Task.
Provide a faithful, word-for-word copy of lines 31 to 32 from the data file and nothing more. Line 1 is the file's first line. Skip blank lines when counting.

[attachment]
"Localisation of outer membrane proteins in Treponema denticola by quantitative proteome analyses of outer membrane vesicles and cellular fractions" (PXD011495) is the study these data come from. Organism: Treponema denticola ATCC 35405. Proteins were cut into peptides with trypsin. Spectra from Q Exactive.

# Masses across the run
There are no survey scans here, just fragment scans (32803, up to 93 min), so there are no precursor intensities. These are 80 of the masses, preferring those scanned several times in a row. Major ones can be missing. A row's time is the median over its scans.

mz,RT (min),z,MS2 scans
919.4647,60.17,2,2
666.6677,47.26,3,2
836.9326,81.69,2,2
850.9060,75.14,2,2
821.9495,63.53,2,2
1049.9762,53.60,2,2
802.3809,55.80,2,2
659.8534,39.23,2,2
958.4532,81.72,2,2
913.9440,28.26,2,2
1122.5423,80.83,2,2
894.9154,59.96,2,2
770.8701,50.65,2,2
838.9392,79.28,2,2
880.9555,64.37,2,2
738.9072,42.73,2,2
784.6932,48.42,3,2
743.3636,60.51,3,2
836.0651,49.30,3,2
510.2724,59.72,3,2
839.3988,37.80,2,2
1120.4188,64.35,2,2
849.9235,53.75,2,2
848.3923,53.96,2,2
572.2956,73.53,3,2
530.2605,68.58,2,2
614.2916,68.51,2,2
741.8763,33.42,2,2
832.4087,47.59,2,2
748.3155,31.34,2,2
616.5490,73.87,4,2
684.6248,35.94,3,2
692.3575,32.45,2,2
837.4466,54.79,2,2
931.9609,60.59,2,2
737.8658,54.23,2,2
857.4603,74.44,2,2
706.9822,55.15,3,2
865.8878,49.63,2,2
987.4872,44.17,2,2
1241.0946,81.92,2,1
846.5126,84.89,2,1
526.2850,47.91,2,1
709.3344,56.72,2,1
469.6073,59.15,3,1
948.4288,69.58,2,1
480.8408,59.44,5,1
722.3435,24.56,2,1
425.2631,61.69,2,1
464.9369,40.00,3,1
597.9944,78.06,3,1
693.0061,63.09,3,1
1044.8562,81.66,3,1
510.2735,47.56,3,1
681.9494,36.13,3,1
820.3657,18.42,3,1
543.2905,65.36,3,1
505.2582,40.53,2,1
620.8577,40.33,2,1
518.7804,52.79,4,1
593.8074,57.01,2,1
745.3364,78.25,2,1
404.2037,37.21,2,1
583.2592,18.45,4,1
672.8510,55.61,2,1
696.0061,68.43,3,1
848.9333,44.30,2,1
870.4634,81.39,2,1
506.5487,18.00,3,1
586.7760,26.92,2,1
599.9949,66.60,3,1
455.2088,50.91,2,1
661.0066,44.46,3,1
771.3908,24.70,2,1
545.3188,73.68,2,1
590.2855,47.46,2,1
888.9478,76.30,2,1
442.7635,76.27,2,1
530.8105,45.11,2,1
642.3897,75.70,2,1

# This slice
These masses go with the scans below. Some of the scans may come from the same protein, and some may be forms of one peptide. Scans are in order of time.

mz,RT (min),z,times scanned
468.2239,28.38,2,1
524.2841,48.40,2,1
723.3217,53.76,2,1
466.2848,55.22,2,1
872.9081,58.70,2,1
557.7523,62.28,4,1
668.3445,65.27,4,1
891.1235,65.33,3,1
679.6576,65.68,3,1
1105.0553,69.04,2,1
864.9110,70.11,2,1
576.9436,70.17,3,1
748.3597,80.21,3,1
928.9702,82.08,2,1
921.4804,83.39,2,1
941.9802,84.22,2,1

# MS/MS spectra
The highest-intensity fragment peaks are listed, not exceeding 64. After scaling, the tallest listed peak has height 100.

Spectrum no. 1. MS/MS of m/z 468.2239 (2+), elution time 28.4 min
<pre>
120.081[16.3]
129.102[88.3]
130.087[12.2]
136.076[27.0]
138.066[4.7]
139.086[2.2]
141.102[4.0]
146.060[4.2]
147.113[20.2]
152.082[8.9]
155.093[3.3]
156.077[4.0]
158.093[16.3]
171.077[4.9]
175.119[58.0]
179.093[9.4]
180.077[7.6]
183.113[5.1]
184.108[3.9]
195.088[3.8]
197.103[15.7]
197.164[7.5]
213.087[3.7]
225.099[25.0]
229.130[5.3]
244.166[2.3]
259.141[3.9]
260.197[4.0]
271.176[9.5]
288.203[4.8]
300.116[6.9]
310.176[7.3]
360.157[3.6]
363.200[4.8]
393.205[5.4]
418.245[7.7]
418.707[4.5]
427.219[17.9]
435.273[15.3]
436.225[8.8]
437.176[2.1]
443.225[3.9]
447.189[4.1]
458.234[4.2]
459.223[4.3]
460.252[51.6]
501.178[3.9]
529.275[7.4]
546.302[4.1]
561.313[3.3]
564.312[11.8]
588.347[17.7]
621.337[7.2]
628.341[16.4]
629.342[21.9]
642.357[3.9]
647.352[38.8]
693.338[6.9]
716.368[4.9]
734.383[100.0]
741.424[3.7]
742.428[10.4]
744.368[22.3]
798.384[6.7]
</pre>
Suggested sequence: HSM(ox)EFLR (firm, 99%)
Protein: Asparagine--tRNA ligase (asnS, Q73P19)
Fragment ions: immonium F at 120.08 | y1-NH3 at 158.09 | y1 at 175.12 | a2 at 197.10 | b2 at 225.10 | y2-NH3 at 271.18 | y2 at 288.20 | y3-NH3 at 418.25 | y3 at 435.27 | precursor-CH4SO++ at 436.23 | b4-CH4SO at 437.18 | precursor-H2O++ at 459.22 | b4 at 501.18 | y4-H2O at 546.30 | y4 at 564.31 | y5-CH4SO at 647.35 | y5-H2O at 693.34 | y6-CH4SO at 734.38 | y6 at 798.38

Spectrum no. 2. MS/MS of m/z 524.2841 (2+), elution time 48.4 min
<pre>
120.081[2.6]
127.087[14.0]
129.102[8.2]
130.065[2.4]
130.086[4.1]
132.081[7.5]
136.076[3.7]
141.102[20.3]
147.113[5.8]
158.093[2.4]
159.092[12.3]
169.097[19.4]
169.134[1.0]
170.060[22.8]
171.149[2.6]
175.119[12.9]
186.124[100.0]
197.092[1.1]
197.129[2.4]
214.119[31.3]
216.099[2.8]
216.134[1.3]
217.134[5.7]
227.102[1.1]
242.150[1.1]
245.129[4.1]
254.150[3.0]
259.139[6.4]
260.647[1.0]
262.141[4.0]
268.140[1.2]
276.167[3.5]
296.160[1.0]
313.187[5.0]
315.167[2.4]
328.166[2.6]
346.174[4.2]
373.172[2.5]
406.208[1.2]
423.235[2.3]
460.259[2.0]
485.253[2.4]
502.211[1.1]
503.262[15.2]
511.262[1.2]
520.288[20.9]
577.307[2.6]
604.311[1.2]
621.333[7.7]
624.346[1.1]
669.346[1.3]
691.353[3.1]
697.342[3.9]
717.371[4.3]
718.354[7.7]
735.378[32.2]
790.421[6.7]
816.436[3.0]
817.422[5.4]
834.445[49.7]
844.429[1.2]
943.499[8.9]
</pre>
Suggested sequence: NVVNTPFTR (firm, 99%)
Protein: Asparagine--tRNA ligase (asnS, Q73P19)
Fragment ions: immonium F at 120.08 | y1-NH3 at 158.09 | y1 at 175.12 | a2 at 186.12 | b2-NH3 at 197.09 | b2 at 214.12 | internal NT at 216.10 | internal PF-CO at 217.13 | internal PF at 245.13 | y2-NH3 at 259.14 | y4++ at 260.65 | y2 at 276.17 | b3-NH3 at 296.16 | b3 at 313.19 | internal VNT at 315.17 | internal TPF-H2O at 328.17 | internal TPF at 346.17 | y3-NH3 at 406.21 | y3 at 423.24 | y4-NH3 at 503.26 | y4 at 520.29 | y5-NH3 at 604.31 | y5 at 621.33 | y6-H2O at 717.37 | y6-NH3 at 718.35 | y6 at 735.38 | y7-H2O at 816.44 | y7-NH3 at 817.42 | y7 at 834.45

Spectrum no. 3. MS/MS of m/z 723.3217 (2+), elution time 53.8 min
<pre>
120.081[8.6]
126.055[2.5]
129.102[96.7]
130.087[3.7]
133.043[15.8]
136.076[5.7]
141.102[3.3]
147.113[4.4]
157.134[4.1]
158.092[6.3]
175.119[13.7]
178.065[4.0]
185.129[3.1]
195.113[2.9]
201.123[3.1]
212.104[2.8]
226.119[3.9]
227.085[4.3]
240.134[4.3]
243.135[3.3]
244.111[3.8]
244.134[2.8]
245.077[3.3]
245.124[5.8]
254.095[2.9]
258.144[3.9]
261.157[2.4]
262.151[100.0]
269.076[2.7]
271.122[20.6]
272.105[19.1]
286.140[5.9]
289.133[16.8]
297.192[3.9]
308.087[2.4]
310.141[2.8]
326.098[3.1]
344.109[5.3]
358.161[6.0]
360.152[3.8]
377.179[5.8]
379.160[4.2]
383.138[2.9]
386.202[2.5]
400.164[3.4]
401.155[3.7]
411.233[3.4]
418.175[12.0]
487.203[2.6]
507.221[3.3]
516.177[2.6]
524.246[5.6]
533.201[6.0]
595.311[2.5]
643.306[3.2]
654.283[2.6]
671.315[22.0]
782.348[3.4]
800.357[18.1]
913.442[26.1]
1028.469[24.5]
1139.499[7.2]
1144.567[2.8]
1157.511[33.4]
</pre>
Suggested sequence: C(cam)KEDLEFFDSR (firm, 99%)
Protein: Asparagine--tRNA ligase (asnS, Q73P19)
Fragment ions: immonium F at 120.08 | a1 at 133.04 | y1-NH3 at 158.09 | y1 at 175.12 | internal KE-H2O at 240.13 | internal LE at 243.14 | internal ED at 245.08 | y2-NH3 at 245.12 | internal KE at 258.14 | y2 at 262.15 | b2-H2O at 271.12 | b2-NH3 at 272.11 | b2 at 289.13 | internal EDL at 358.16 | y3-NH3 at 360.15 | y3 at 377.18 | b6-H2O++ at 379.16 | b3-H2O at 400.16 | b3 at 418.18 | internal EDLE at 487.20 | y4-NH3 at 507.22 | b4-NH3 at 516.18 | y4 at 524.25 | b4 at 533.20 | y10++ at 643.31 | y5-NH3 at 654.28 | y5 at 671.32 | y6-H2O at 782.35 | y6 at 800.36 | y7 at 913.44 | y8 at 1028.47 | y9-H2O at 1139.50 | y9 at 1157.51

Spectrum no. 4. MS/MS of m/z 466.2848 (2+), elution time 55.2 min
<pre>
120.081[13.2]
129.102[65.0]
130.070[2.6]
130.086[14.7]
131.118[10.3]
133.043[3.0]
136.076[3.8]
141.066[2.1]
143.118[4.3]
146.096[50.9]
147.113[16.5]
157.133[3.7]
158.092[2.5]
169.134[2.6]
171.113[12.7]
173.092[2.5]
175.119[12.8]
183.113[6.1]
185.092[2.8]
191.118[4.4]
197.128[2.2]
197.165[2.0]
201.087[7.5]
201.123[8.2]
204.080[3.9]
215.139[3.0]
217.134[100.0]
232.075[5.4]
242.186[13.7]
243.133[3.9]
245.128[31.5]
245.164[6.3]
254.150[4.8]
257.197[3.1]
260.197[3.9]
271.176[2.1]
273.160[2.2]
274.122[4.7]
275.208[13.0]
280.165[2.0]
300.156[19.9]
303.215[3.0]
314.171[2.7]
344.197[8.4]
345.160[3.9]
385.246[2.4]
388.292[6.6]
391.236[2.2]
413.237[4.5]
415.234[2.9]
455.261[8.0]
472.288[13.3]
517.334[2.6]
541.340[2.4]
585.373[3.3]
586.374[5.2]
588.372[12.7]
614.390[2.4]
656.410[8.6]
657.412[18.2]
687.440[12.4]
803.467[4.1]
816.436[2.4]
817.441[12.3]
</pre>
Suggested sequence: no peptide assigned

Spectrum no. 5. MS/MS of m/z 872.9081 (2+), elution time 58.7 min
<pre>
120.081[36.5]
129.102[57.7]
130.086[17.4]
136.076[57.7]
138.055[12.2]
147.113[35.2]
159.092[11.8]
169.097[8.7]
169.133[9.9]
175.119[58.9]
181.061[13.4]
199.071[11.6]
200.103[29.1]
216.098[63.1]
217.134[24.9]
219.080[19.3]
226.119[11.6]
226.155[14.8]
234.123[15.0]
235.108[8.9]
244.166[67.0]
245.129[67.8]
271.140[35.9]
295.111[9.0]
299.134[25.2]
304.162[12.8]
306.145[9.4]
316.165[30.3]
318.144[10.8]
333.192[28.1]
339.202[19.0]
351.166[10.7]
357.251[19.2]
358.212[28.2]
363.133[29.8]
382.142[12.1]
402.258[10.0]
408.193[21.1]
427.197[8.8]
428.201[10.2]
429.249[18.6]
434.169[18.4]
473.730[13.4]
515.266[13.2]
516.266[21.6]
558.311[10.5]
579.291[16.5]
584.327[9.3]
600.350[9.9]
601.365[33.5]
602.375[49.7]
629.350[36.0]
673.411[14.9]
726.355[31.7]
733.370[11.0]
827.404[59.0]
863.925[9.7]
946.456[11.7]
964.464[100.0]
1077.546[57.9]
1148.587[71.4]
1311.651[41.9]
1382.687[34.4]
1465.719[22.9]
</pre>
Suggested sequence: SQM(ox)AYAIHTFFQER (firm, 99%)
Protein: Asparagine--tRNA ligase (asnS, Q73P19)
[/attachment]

614.2916,68.51,2,2
741.8763,33.42,2,2